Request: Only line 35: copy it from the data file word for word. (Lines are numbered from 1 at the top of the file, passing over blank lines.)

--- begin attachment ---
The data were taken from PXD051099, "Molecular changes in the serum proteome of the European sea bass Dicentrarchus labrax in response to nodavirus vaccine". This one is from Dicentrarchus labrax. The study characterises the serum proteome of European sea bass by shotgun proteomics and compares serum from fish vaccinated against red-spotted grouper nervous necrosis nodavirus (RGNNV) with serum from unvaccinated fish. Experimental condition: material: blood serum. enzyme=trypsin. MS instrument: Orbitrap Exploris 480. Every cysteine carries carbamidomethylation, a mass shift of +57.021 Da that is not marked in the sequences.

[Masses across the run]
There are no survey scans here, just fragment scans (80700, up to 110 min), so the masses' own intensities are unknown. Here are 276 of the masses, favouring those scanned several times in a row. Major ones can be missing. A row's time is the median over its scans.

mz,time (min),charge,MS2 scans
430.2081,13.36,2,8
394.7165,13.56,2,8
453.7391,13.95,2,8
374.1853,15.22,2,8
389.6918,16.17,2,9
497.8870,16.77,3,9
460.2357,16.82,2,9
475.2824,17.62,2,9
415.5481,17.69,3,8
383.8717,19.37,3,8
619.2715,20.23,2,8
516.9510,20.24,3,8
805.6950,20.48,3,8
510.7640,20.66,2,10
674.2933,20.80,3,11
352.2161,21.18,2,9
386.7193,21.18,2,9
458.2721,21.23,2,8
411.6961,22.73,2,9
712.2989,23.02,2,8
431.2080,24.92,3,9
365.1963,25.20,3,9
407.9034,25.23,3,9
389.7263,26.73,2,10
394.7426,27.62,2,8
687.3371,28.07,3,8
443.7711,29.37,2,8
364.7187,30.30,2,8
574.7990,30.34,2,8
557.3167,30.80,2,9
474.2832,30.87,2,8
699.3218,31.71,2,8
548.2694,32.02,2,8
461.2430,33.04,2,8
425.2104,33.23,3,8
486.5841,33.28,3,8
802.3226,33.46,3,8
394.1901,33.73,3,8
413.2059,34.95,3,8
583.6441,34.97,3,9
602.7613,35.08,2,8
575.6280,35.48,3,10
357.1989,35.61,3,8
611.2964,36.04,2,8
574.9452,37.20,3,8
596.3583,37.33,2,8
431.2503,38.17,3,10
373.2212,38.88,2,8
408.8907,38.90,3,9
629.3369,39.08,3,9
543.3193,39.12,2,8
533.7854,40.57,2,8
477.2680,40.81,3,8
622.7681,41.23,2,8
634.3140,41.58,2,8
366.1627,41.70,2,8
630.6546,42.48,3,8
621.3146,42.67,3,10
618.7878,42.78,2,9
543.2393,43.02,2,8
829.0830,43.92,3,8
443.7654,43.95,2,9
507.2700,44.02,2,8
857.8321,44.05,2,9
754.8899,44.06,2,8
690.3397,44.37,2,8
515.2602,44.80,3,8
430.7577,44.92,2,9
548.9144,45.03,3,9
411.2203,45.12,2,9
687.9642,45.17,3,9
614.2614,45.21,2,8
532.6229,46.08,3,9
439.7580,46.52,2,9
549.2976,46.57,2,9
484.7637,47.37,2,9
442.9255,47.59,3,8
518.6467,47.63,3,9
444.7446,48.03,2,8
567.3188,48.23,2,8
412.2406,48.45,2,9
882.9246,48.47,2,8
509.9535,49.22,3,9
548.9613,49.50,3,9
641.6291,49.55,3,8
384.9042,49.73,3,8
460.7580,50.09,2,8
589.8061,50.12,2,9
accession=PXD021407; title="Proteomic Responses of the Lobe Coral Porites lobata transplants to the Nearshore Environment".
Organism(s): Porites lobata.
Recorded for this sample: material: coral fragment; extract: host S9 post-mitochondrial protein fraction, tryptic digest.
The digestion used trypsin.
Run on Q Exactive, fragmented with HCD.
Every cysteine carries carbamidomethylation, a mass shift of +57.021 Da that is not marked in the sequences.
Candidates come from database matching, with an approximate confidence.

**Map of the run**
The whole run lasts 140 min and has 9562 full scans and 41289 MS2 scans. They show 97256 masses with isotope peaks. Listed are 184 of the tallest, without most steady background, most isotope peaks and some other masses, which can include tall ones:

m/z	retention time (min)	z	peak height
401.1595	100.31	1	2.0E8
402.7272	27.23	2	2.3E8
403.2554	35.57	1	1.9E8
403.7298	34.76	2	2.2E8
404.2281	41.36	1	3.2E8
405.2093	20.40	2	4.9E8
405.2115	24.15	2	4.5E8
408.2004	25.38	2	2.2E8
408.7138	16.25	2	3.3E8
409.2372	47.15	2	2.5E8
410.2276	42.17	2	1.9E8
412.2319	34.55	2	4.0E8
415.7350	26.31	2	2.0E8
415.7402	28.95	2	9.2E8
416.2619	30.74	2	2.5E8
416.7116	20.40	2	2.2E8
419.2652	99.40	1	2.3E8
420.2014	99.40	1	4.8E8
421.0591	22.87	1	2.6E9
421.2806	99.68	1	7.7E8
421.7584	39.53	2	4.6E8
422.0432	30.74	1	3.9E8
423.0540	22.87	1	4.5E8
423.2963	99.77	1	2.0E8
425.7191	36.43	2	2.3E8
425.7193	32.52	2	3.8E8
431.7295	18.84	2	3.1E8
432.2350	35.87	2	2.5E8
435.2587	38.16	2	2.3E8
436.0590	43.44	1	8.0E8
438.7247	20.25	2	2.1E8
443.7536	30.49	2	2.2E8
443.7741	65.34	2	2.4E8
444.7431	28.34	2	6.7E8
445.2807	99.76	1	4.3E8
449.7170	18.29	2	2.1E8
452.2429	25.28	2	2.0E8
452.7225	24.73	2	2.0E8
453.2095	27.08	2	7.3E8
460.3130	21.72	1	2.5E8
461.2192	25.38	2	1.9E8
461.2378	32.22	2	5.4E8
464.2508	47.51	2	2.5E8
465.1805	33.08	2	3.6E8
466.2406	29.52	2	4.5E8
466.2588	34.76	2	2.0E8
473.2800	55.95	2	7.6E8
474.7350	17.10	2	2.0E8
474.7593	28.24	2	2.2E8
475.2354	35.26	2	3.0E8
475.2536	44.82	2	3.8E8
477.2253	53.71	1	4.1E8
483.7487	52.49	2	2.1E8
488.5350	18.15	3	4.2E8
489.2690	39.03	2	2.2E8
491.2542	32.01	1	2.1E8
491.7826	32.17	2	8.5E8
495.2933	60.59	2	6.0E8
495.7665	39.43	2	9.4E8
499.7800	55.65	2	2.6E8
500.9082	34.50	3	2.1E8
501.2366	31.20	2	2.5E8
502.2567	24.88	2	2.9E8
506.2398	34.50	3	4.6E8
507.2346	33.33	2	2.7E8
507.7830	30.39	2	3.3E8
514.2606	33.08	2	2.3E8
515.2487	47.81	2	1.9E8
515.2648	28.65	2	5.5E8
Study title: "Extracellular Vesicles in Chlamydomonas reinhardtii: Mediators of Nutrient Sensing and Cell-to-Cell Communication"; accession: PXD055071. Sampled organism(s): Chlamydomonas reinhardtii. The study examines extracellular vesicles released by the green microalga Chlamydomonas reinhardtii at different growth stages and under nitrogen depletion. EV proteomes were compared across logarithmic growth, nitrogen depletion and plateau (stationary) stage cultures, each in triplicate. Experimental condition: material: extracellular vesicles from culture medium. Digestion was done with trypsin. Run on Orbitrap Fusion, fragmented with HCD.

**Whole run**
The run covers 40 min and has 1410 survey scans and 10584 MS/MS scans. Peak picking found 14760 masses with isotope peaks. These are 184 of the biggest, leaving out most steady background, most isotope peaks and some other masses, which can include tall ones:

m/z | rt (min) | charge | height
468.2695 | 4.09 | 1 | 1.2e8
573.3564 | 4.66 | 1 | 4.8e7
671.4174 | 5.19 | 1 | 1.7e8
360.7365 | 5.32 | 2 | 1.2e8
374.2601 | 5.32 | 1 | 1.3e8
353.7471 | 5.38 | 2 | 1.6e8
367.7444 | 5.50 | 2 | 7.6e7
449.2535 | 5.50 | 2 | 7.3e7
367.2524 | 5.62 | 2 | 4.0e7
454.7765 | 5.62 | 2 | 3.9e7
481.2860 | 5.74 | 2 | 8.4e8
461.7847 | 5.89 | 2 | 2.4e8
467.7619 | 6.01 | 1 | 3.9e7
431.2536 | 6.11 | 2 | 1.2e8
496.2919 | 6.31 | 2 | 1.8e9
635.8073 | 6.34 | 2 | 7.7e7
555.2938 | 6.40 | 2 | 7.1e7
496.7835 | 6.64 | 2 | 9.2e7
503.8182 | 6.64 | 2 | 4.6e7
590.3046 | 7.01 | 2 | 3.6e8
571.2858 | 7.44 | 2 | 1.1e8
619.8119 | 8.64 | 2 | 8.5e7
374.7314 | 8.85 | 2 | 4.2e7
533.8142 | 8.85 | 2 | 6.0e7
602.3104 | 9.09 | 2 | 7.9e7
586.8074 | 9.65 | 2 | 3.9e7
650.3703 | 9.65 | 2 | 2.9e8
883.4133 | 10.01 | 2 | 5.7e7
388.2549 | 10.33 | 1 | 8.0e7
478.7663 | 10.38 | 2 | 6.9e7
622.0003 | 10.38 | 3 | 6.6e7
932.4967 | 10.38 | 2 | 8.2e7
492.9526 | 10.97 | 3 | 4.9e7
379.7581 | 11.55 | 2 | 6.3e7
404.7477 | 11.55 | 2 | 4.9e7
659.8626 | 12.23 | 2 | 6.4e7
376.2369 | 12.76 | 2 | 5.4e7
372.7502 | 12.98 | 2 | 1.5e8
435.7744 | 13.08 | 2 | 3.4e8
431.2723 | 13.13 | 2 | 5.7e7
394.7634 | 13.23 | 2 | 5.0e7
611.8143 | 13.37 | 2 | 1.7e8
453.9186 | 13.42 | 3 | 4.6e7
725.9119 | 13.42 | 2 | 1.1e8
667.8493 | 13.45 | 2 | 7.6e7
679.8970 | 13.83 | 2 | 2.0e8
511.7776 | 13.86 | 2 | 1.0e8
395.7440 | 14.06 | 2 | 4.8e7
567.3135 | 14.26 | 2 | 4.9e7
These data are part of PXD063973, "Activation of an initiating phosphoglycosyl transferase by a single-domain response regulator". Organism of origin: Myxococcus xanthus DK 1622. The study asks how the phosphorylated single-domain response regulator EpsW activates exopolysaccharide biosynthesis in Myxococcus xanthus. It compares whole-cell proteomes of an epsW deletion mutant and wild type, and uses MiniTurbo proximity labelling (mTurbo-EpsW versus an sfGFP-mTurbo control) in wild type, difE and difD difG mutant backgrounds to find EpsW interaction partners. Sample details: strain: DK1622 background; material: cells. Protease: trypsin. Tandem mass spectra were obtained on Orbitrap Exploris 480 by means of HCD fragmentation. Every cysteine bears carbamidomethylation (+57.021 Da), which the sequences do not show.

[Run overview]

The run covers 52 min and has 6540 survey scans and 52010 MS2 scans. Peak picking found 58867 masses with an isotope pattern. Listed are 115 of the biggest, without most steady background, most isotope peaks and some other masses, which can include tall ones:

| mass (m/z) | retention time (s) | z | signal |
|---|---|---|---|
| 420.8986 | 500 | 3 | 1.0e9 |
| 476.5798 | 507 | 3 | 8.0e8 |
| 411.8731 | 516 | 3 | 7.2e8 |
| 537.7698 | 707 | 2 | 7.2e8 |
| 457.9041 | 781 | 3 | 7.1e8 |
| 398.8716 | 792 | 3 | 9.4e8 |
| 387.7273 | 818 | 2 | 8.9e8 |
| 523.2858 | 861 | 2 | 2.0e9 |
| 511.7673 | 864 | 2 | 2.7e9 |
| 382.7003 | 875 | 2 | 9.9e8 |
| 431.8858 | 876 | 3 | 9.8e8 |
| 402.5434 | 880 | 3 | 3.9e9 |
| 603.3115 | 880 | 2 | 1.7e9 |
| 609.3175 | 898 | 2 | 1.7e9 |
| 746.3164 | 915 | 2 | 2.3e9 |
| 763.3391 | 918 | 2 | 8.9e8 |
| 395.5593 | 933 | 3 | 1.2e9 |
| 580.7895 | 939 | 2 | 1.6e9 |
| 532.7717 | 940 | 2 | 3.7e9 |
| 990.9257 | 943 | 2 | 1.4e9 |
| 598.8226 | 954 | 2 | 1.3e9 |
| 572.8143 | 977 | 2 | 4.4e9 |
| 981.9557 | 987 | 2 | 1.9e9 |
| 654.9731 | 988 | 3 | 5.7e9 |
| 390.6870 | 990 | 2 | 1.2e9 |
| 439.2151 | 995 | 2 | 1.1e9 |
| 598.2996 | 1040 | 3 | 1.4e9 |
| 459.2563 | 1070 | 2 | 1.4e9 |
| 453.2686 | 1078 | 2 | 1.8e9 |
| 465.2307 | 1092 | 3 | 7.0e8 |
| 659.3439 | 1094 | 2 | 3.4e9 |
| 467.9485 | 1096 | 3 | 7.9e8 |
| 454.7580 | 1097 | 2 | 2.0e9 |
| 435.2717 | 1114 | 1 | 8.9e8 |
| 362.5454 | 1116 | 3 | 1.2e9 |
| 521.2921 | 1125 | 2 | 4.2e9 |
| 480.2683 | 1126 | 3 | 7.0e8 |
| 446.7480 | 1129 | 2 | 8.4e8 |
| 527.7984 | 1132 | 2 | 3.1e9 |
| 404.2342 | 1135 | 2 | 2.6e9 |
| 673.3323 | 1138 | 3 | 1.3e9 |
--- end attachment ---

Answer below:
474.2832,30.87,2,8